Theosis θέωσις

[Ed. it is MOST IMPORTANT to note, theosis does NOT imply an ontological change. We do not become gods ourselves!  Athanasius is terribly often misquoted to say “a god”, which implies ontological change and which is blasphemy and heresy of the highest form, by the uninformed.]

-by Fr. Joseph Gill

“When Cardinal Timothy Dolan was a young priest, he was in charge of running an RCIA program for adults who wanted to convert and become Catholic. One man was going through the classes to please his wife, and he challenged Fr. Dolan almost every class on some issue or another. He seemed to be truly wrestling with the Faith. Finally, at the end of the last class, Fr. Dolan asked the man if he had any questions about the Catholic Faith. The man replied, “Yeah, there’s one thing I just don’t get.”

Fr. Dolan braced himself – would it be a hot-button issue like the Church’s teaching on birth control or marriage?

The man continued, “I just don’t get your teaching on grace. You said that God literally comes to dwell in your soul. That seems too good to be true – I must have misunderstood.”

Fr. Dolan breathed a sigh of relief and said, “You understood me perfectly – that is grace.”

Often we focus on the Father’s creation, or the Son’s death on the Cross, or the Holy Spirit inspiring the Apostles. But the entire Trinity – Father, Son, and Holy Spirit – is not just out there but comes to dwell in our soul through grace.

I don’t think we fully appreciate what an amazing gift this is! In Catholic theology, this is called theosis or divinization – that we become so filled with God that we resemble God, we contain God, we radiate God, we become transformed into God. As St. Athanasius put it so succinctly, “God became man so that man might become God.” What an amazing gift! Christianity isn’t about us becoming nice people – Christianity is about becoming so filled with the Blessed Trinity that we become like Him.

Now, we need to make a careful distinction. Although we are truly divinized, we are not God. We don’t stop being creatures even when the Creator has drawn us into Himself. Some New-Age followers believe that we are “all part of the divine” and that we just need to tap into the “god within”. That’s pantheism, and it is not what we believe.

Rather, we believe that, because of the free gift of God’s grace, He does three things. First, He comes to dwell in our soul. Second, He makes us adopted sons and daughters of God, which means that we share in His nature. Third, He transforms us until we start to share His glory. How remarkable! This is so much more than just “getting to Purgatory by the skin of our teeth” – this is an invitation to participate in the inner life of the Trinity?

Lest we get too abstract, let’s look at three practical consequences of this “theosis”.

First, it means that we must always live in the state of grace (that is, free of all mortal sins). St. Teresa of Avila said that if we could see a soul in the state of grace, we would be tempted to worship it! So make sure your soul is always a dwelling-place for the Trinity. This means avoiding mortal sins like missing Mass, getting drunk or using drugs, or any sexual activity outside of marriage. If we happen to fall into any of these mortal sins, run to Confession to get back into the state of grace, which will allow God to literally dwell in your soul again!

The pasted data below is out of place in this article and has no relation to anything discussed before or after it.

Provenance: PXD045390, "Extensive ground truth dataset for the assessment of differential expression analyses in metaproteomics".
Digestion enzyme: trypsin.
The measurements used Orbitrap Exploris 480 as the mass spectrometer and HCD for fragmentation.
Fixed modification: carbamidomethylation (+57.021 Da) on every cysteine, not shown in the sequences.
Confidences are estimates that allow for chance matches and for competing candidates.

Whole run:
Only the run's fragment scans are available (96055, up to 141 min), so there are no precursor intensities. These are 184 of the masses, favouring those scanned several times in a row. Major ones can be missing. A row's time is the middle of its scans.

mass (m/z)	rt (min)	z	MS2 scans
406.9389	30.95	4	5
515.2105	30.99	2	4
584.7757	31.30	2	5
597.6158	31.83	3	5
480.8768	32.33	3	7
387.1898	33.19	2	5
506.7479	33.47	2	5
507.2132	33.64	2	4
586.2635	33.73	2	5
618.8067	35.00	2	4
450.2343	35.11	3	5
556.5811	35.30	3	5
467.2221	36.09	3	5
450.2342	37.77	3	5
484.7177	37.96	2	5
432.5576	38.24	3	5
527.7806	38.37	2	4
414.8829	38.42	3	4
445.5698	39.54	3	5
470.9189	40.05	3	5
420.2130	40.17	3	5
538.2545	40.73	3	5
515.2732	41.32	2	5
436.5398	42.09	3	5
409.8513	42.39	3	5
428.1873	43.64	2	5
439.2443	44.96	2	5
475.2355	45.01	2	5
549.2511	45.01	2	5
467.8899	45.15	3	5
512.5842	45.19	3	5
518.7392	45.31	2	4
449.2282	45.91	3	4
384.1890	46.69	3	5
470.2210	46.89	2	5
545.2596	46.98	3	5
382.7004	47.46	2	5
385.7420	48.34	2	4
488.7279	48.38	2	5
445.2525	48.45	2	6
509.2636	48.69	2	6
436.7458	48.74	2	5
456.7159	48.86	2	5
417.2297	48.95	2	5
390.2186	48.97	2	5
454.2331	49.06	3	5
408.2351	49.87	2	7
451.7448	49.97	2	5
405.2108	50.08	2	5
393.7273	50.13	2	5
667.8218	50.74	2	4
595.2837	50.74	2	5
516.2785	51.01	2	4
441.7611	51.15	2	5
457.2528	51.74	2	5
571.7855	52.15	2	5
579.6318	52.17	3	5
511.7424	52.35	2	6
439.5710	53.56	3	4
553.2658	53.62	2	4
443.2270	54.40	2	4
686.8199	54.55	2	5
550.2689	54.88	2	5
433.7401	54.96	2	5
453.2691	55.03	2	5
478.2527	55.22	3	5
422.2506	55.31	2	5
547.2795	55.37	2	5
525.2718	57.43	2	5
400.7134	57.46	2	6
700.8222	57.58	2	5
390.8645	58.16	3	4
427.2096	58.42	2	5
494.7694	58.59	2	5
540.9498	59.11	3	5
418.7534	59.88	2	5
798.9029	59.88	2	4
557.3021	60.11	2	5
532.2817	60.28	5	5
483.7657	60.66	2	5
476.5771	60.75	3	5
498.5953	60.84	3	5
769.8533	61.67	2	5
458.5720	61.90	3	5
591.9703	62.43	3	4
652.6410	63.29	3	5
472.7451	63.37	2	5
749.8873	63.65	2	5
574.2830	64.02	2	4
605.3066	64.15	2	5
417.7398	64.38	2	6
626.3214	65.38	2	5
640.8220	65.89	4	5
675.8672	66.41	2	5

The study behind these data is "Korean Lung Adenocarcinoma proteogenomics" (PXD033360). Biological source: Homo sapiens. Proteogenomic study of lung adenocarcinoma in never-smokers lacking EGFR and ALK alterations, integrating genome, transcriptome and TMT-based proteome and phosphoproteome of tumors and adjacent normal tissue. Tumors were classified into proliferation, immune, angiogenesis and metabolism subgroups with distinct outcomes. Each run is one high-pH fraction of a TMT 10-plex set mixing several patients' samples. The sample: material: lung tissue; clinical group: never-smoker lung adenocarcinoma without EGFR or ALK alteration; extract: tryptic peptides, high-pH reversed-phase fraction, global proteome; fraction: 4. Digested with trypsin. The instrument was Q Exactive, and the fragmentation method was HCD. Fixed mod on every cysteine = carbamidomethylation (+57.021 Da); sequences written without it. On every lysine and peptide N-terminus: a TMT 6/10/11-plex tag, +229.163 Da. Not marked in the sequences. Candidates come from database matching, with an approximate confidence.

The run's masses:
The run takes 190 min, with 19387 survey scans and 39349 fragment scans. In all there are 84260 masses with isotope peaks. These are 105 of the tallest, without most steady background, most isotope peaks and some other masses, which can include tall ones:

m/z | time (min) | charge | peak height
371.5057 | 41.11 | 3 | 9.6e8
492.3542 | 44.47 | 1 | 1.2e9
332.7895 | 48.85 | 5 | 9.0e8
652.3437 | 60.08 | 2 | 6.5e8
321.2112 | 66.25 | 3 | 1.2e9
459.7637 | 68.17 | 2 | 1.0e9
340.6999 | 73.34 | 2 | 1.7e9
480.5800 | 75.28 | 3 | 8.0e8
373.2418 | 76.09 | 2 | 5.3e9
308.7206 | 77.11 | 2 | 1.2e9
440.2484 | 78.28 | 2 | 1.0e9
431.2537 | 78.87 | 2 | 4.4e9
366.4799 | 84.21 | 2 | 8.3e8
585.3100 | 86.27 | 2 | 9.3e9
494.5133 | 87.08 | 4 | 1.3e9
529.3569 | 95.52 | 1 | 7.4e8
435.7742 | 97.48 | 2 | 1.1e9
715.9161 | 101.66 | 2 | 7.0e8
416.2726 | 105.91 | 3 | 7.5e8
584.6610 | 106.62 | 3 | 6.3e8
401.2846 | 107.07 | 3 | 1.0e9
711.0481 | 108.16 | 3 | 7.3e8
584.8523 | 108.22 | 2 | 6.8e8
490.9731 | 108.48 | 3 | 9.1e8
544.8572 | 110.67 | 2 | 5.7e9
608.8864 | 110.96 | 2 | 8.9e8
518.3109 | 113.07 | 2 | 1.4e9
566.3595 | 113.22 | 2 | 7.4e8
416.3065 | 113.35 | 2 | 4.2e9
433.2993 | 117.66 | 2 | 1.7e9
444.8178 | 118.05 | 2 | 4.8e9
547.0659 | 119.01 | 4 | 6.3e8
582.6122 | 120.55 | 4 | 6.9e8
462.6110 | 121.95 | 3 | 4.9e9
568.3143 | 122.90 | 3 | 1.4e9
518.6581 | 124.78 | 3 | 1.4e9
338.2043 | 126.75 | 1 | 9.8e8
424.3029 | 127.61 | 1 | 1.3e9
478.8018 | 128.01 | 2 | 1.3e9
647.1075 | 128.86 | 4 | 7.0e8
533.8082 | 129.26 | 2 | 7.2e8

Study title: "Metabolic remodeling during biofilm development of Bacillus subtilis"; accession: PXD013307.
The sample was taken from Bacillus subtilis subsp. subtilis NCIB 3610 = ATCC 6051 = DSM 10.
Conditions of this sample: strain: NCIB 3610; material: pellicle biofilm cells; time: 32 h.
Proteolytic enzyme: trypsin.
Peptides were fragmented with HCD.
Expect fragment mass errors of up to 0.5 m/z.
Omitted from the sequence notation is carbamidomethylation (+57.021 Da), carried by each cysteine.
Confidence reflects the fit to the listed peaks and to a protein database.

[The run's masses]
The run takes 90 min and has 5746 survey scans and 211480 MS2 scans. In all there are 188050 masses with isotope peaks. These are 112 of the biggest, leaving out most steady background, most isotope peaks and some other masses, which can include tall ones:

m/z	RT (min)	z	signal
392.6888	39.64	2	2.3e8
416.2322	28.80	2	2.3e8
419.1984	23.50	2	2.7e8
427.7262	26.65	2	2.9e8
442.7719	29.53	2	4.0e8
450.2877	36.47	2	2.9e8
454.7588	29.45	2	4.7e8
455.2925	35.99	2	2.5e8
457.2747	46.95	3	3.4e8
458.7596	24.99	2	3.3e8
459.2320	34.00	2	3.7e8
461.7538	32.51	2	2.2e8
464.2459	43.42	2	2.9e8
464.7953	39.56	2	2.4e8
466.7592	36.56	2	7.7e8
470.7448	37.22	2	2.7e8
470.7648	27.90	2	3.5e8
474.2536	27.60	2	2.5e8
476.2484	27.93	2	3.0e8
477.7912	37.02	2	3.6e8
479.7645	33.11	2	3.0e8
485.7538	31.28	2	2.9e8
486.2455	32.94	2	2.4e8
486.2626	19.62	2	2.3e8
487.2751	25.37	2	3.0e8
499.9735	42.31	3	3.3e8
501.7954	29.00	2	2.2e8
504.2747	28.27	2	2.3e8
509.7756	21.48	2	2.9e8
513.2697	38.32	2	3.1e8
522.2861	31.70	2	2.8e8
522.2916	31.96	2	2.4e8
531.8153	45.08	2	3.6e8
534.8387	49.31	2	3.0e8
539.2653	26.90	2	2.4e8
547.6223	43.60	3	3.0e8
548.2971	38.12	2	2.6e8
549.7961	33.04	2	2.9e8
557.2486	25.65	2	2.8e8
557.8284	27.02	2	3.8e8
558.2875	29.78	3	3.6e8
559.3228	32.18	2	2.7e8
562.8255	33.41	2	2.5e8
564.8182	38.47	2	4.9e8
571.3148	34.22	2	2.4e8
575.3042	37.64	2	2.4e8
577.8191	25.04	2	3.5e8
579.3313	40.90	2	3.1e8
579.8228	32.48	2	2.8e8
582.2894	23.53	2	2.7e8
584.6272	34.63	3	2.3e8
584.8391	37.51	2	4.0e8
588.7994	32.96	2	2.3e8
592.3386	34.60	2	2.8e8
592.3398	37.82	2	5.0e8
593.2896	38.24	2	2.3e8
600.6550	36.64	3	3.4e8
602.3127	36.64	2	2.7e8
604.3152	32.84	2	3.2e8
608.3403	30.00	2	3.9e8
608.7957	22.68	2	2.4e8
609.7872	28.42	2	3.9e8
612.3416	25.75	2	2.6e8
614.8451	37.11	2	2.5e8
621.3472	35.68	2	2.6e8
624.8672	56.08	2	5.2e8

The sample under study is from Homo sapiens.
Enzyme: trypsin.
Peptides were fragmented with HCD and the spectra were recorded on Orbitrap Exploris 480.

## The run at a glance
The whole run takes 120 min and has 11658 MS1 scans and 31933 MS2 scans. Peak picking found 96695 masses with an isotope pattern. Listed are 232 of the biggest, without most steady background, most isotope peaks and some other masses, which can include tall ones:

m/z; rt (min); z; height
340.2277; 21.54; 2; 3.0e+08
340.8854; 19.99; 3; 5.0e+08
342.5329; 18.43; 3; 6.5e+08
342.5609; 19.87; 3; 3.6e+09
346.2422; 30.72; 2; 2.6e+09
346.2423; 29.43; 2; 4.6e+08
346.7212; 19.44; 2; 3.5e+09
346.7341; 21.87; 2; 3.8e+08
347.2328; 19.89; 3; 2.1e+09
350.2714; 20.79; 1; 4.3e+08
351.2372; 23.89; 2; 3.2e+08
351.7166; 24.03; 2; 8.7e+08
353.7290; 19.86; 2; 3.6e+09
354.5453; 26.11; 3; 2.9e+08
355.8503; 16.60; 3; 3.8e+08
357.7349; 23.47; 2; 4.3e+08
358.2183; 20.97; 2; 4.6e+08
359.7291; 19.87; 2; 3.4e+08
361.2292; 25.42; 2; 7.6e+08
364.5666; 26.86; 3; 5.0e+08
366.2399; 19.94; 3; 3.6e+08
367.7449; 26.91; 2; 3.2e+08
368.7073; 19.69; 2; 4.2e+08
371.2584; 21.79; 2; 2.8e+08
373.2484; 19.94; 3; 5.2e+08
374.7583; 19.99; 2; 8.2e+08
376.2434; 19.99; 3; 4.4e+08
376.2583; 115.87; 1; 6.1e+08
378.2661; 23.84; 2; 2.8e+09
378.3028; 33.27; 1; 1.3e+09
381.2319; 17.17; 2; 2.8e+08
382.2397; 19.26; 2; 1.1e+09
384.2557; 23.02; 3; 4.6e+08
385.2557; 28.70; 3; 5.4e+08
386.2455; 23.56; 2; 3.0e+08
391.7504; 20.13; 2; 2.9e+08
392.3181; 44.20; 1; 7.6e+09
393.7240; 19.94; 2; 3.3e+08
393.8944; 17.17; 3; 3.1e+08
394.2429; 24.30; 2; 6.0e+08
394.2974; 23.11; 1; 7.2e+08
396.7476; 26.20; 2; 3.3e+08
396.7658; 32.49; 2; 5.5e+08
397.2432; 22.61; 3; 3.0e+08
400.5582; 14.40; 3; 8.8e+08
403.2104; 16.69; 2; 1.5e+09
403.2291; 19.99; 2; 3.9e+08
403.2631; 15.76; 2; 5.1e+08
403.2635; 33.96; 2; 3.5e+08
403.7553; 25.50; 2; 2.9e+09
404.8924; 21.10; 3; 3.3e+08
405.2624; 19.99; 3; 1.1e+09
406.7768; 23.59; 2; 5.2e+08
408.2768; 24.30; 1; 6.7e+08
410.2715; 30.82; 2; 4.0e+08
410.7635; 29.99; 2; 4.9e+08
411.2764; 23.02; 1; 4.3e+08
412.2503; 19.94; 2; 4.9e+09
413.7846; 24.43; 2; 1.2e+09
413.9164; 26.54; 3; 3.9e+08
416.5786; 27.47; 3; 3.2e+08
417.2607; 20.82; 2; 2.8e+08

Second, since we believe that God is in our soul, we do not need to go to great lengths to pray – we can pray anywhere, and have a continual conversation with the God Who dwells within. Yes, it is often helpful to go to a church or a prayer room in your house, but even if you’re in the dentist chair or on a ski lift or sitting on the school bus, you can converse with God living in your soul. Converse with Him often throughout the day!

Third, if the Trinity dwells in me and you, then how must we treat each other? One time, St. Jacinta Marta, the young shepherd girl who was one of the visionaries at Fatima, was too sick to attend Mass. When her cousin Lucia came home from Mass, Jacinta came up to her and sat next to her, resting her head on her cousin’s shoulder. Lucia asked why she was being so affectionate, and Jacinta replied, “Since you received Jesus at Mass, being next to you is like being next to the tabernacle! I just want to pray to Jesus who is living in your soul!”

How much respect and love we ought to pay to one another if we knew the other person was preparing for eternal glory! How would we treat another person if we knew their soul housed the Triune God! This should be our attitude toward all, knowing that God desires all to become transformed into Him.

Divinization. Theosis. This teaching of our Catholic Faith is so tremendously awesome that I am speechless in the sight of such a mystery. So I will conclude, then, with words that are not my own, but come from an early church Father, St. Irenaeus: “Our Lord Jesus Christ, through His transcendent love, became what we are, that He might bring us to become even what He is Himself.”

“The goal of a virtuous life is to become like God.” – St Gregory of Nyssa

Love & His Grace,